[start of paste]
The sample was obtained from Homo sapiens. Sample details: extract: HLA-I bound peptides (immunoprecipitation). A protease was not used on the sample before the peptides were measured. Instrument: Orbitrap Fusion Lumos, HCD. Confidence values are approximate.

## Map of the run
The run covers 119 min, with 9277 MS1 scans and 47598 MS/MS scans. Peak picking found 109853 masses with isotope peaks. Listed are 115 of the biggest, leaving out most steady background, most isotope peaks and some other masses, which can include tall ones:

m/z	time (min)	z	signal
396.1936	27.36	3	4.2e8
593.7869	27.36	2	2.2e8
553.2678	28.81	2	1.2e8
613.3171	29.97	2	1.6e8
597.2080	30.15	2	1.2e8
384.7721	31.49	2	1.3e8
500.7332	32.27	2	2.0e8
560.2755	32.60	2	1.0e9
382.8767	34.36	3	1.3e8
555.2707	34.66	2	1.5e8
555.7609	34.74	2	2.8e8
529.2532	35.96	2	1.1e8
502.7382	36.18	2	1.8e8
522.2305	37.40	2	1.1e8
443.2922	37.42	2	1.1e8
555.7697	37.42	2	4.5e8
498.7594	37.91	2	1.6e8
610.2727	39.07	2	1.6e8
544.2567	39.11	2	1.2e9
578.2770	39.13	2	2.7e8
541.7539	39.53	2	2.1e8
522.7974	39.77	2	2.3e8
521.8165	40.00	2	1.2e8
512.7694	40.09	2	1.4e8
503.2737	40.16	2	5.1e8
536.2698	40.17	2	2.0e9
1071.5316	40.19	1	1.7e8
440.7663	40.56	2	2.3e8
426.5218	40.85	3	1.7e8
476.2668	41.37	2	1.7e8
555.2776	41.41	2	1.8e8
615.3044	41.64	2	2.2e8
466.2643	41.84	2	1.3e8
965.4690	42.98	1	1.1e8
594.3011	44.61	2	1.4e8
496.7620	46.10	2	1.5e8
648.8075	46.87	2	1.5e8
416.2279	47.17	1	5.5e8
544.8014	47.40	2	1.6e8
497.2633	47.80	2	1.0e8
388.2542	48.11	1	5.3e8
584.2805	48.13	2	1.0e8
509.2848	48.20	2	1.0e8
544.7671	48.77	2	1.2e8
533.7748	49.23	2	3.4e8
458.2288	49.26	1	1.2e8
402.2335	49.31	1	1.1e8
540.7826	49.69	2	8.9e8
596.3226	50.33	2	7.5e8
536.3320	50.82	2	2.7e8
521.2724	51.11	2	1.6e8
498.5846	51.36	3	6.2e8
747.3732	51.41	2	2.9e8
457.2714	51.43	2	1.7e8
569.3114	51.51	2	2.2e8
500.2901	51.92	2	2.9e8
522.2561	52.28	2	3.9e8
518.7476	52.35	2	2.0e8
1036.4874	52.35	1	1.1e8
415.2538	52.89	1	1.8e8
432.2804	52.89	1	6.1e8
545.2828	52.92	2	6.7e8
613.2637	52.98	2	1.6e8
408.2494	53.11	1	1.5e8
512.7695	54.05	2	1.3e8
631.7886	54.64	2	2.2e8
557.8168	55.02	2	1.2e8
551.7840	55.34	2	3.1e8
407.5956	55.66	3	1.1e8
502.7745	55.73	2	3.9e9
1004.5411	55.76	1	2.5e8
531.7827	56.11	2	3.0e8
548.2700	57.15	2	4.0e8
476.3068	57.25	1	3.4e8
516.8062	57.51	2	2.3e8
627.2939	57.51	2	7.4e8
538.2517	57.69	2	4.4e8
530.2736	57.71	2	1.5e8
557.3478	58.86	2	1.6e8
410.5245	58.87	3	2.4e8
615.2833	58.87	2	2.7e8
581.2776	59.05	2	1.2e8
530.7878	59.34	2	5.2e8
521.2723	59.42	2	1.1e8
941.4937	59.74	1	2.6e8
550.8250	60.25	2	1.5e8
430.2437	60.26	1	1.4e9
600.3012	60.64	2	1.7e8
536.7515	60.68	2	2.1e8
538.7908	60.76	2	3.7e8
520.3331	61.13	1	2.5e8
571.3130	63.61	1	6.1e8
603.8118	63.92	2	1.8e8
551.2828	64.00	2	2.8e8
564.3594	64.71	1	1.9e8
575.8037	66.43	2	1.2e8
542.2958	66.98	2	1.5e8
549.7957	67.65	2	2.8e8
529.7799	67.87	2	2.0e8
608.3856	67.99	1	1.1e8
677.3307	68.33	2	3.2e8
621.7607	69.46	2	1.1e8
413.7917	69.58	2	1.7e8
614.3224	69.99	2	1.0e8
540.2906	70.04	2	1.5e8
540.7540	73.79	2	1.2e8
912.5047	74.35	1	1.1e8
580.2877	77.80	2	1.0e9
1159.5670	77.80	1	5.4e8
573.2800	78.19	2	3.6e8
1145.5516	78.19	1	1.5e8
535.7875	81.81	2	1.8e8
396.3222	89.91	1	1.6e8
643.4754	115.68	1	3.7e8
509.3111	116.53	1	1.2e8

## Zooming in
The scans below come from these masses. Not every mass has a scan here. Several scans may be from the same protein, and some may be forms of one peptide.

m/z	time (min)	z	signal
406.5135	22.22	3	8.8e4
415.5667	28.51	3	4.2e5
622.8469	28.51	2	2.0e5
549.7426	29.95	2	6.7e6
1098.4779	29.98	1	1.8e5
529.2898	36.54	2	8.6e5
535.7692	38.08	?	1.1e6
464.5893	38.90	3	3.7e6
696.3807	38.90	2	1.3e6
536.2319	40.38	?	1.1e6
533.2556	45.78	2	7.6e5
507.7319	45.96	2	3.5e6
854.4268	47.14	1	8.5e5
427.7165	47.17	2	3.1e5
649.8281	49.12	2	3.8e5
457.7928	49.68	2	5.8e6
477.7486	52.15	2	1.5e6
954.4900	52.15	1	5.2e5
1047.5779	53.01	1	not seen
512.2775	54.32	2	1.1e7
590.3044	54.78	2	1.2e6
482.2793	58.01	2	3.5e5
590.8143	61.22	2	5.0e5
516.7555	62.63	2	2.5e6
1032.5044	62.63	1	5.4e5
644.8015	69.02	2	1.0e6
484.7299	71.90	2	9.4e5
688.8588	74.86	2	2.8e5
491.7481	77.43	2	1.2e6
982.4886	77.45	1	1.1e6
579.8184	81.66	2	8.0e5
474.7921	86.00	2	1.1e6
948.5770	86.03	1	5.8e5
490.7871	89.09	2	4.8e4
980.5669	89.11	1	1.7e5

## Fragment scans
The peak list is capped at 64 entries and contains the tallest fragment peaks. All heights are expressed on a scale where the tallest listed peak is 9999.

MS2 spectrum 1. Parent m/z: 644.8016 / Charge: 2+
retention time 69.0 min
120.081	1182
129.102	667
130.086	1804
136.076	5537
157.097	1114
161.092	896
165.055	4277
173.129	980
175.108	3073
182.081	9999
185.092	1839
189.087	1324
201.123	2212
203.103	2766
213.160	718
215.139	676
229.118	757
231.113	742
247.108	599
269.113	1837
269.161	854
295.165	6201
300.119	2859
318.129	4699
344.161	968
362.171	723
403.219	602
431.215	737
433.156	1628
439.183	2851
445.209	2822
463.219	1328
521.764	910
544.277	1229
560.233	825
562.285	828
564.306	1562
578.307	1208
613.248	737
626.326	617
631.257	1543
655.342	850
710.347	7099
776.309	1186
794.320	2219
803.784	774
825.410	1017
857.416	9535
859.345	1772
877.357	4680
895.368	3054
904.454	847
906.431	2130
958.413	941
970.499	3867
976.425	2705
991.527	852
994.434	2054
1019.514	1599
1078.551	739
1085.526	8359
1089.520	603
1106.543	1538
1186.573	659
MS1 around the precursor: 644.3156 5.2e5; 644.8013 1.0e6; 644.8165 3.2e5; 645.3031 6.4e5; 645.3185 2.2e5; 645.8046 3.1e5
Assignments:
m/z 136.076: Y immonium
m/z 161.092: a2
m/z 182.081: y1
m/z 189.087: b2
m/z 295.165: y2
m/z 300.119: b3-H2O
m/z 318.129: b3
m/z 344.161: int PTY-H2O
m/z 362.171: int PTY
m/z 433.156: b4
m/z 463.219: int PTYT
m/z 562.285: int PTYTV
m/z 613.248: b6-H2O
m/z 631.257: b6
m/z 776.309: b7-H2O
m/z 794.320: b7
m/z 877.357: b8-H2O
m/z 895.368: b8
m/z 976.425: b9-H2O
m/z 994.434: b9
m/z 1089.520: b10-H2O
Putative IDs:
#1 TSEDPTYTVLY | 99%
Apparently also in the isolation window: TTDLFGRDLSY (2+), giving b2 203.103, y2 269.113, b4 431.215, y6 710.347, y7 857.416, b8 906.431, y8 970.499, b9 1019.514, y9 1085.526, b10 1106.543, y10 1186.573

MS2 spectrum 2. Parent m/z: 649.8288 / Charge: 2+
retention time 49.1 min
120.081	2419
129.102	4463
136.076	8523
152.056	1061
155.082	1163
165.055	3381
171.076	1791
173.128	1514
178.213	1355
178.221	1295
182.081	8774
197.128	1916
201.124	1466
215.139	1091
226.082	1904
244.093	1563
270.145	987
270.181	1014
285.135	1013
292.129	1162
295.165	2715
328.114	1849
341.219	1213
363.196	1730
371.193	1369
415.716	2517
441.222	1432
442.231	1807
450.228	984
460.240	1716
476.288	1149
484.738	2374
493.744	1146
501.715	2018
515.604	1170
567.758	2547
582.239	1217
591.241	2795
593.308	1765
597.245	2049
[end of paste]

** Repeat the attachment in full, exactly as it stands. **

The sample was obtained from Homo sapiens. Sample details: extract: HLA-I bound peptides (immunoprecipitation). A protease was not used on the sample before the peptides were measured. Instrument: Orbitrap Fusion Lumos, HCD. Confidence values are approximate.

## Map of the run
The run covers 119 min, with 9277 MS1 scans and 47598 MS/MS scans. Peak picking found 109853 masses with isotope peaks. Listed are 115 of the biggest, leaving out most steady background, most isotope peaks and some other masses, which can include tall ones:

m/z	time (min)	z	signal
396.1936	27.36	3	4.2e8
593.7869	27.36	2	2.2e8
553.2678	28.81	2	1.2e8
613.3171	29.97	2	1.6e8
597.2080	30.15	2	1.2e8
384.7721	31.49	2	1.3e8
500.7332	32.27	2	2.0e8
560.2755	32.60	2	1.0e9
382.8767	34.36	3	1.3e8
555.2707	34.66	2	1.5e8
555.7609	34.74	2	2.8e8
529.2532	35.96	2	1.1e8
502.7382	36.18	2	1.8e8
522.2305	37.40	2	1.1e8
443.2922	37.42	2	1.1e8
555.7697	37.42	2	4.5e8
498.7594	37.91	2	1.6e8
610.2727	39.07	2	1.6e8
544.2567	39.11	2	1.2e9
578.2770	39.13	2	2.7e8
541.7539	39.53	2	2.1e8
522.7974	39.77	2	2.3e8
521.8165	40.00	2	1.2e8
512.7694	40.09	2	1.4e8
503.2737	40.16	2	5.1e8
536.2698	40.17	2	2.0e9
1071.5316	40.19	1	1.7e8
440.7663	40.56	2	2.3e8
426.5218	40.85	3	1.7e8
476.2668	41.37	2	1.7e8
555.2776	41.41	2	1.8e8
615.3044	41.64	2	2.2e8
466.2643	41.84	2	1.3e8
965.4690	42.98	1	1.1e8
594.3011	44.61	2	1.4e8
496.7620	46.10	2	1.5e8
648.8075	46.87	2	1.5e8
416.2279	47.17	1	5.5e8
544.8014	47.40	2	1.6e8
497.2633	47.80	2	1.0e8
388.2542	48.11	1	5.3e8
584.2805	48.13	2	1.0e8
509.2848	48.20	2	1.0e8
544.7671	48.77	2	1.2e8
533.7748	49.23	2	3.4e8
458.2288	49.26	1	1.2e8
402.2335	49.31	1	1.1e8
540.7826	49.69	2	8.9e8
596.3226	50.33	2	7.5e8
536.3320	50.82	2	2.7e8
521.2724	51.11	2	1.6e8
498.5846	51.36	3	6.2e8
747.3732	51.41	2	2.9e8
457.2714	51.43	2	1.7e8
569.3114	51.51	2	2.2e8
500.2901	51.92	2	2.9e8
522.2561	52.28	2	3.9e8
518.7476	52.35	2	2.0e8
1036.4874	52.35	1	1.1e8
415.2538	52.89	1	1.8e8
432.2804	52.89	1	6.1e8
545.2828	52.92	2	6.7e8
613.2637	52.98	2	1.6e8
408.2494	53.11	1	1.5e8
512.7695	54.05	2	1.3e8
631.7886	54.64	2	2.2e8
557.8168	55.02	2	1.2e8
551.7840	55.34	2	3.1e8
407.5956	55.66	3	1.1e8
502.7745	55.73	2	3.9e9
1004.5411	55.76	1	2.5e8
531.7827	56.11	2	3.0e8
548.2700	57.15	2	4.0e8
476.3068	57.25	1	3.4e8
516.8062	57.51	2	2.3e8
627.2939	57.51	2	7.4e8
538.2517	57.69	2	4.4e8
530.2736	57.71	2	1.5e8
557.3478	58.86	2	1.6e8
410.5245	58.87	3	2.4e8
615.2833	58.87	2	2.7e8
581.2776	59.05	2	1.2e8
530.7878	59.34	2	5.2e8
521.2723	59.42	2	1.1e8
941.4937	59.74	1	2.6e8
550.8250	60.25	2	1.5e8
430.2437	60.26	1	1.4e9
600.3012	60.64	2	1.7e8
536.7515	60.68	2	2.1e8
538.7908	60.76	2	3.7e8
520.3331	61.13	1	2.5e8
571.3130	63.61	1	6.1e8
603.8118	63.92	2	1.8e8
551.2828	64.00	2	2.8e8
564.3594	64.71	1	1.9e8
575.8037	66.43	2	1.2e8
542.2958	66.98	2	1.5e8
549.7957	67.65	2	2.8e8
529.7799	67.87	2	2.0e8
608.3856	67.99	1	1.1e8
677.3307	68.33	2	3.2e8
621.7607	69.46	2	1.1e8
413.7917	69.58	2	1.7e8
614.3224	69.99	2	1.0e8
540.2906	70.04	2	1.5e8
540.7540	73.79	2	1.2e8
912.5047	74.35	1	1.1e8
580.2877	77.80	2	1.0e9
1159.5670	77.80	1	5.4e8
573.2800	78.19	2	3.6e8
1145.5516	78.19	1	1.5e8
535.7875	81.81	2	1.8e8
396.3222	89.91	1	1.6e8
643.4754	115.68	1	3.7e8
509.3111	116.53	1	1.2e8

## Zooming in
The scans below come from these masses. Not every mass has a scan here. Several scans may be from the same protein, and some may be forms of one peptide.

m/z	time (min)	z	signal
406.5135	22.22	3	8.8e4
415.5667	28.51	3	4.2e5
622.8469	28.51	2	2.0e5
549.7426	29.95	2	6.7e6
1098.4779	29.98	1	1.8e5
529.2898	36.54	2	8.6e5
535.7692	38.08	?	1.1e6
464.5893	38.90	3	3.7e6
696.3807	38.90	2	1.3e6
536.2319	40.38	?	1.1e6
533.2556	45.78	2	7.6e5
507.7319	45.96	2	3.5e6
854.4268	47.14	1	8.5e5
427.7165	47.17	2	3.1e5
649.8281	49.12	2	3.8e5
457.7928	49.68	2	5.8e6
477.7486	52.15	2	1.5e6
954.4900	52.15	1	5.2e5
1047.5779	53.01	1	not seen
512.2775	54.32	2	1.1e7
590.3044	54.78	2	1.2e6
482.2793	58.01	2	3.5e5
590.8143	61.22	2	5.0e5
516.7555	62.63	2	2.5e6
1032.5044	62.63	1	5.4e5
644.8015	69.02	2	1.0e6
484.7299	71.90	2	9.4e5
688.8588	74.86	2	2.8e5
491.7481	77.43	2	1.2e6
982.4886	77.45	1	1.1e6
579.8184	81.66	2	8.0e5
474.7921	86.00	2	1.1e6
948.5770	86.03	1	5.8e5
490.7871	89.09	2	4.8e4
980.5669	89.11	1	1.7e5

## Fragment scans
The peak list is capped at 64 entries and contains the tallest fragment peaks. All heights are expressed on a scale where the tallest listed peak is 9999.

MS2 spectrum 1. Parent m/z: 644.8016 / Charge: 2+
retention time 69.0 min
120.081	1182
129.102	667
130.086	1804
136.076	5537
157.097	1114
161.092	896
165.055	4277
173.129	980
175.108	3073
182.081	9999
185.092	1839
189.087	1324
201.123	2212
203.103	2766
213.160	718
215.139	676
229.118	757
231.113	742
247.108	599
269.113	1837
269.161	854
295.165	6201
300.119	2859
318.129	4699
344.161	968
362.171	723
403.219	602
431.215	737
433.156	1628
439.183	2851
445.209	2822
463.219	1328
521.764	910
544.277	1229
560.233	825
562.285	828
564.306	1562
578.307	1208
613.248	737
626.326	617
631.257	1543
655.342	850
710.347	7099
776.309	1186
794.320	2219
803.784	774
825.410	1017
857.416	9535
859.345	1772
877.357	4680
895.368	3054
904.454	847
906.431	2130
958.413	941
970.499	3867
976.425	2705
991.527	852
994.434	2054
1019.514	1599
1078.551	739
1085.526	8359
1089.520	603
1106.543	1538
1186.573	659
MS1 around the precursor: 644.3156 5.2e5; 644.8013 1.0e6; 644.8165 3.2e5; 645.3031 6.4e5; 645.3185 2.2e5; 645.8046 3.1e5
Assignments:
m/z 136.076: Y immonium
m/z 161.092: a2
m/z 182.081: y1
m/z 189.087: b2
m/z 295.165: y2
m/z 300.119: b3-H2O
m/z 318.129: b3
m/z 344.161: int PTY-H2O
m/z 362.171: int PTY
m/z 433.156: b4
m/z 463.219: int PTYT
m/z 562.285: int PTYTV
m/z 613.248: b6-H2O
m/z 631.257: b6
m/z 776.309: b7-H2O
m/z 794.320: b7
m/z 877.357: b8-H2O
m/z 895.368: b8
m/z 976.425: b9-H2O
m/z 994.434: b9
m/z 1089.520: b10-H2O
Putative IDs:
#1 TSEDPTYTVLY | 99%
Apparently also in the isolation window: TTDLFGRDLSY (2+), giving b2 203.103, y2 269.113, b4 431.215, y6 710.347, y7 857.416, b8 906.431, y8 970.499, b9 1019.514, y9 1085.526, b10 1106.543, y10 1186.573

MS2 spectrum 2. Parent m/z: 649.8288 / Charge: 2+
retention time 49.1 min
120.081	2419
129.102	4463
136.076	8523
152.056	1061
155.082	1163
165.055	3381
171.076	1791
173.128	1514
178.213	1355
178.221	1295
182.081	8774
197.128	1916
201.124	1466
215.139	1091
226.082	1904
244.093	1563
270.145	987
270.181	1014
285.135	1013
292.129	1162
295.165	2715
328.114	1849
341.219	1213
363.196	1730
371.193	1369
415.716	2517
441.222	1432
442.231	1807
450.228	984
460.240	1716
476.288	1149
484.738	2374
493.744	1146
501.715	2018
515.604	1170
567.758	2547
582.239	1217
591.241	2795
593.308	1765
597.245	2049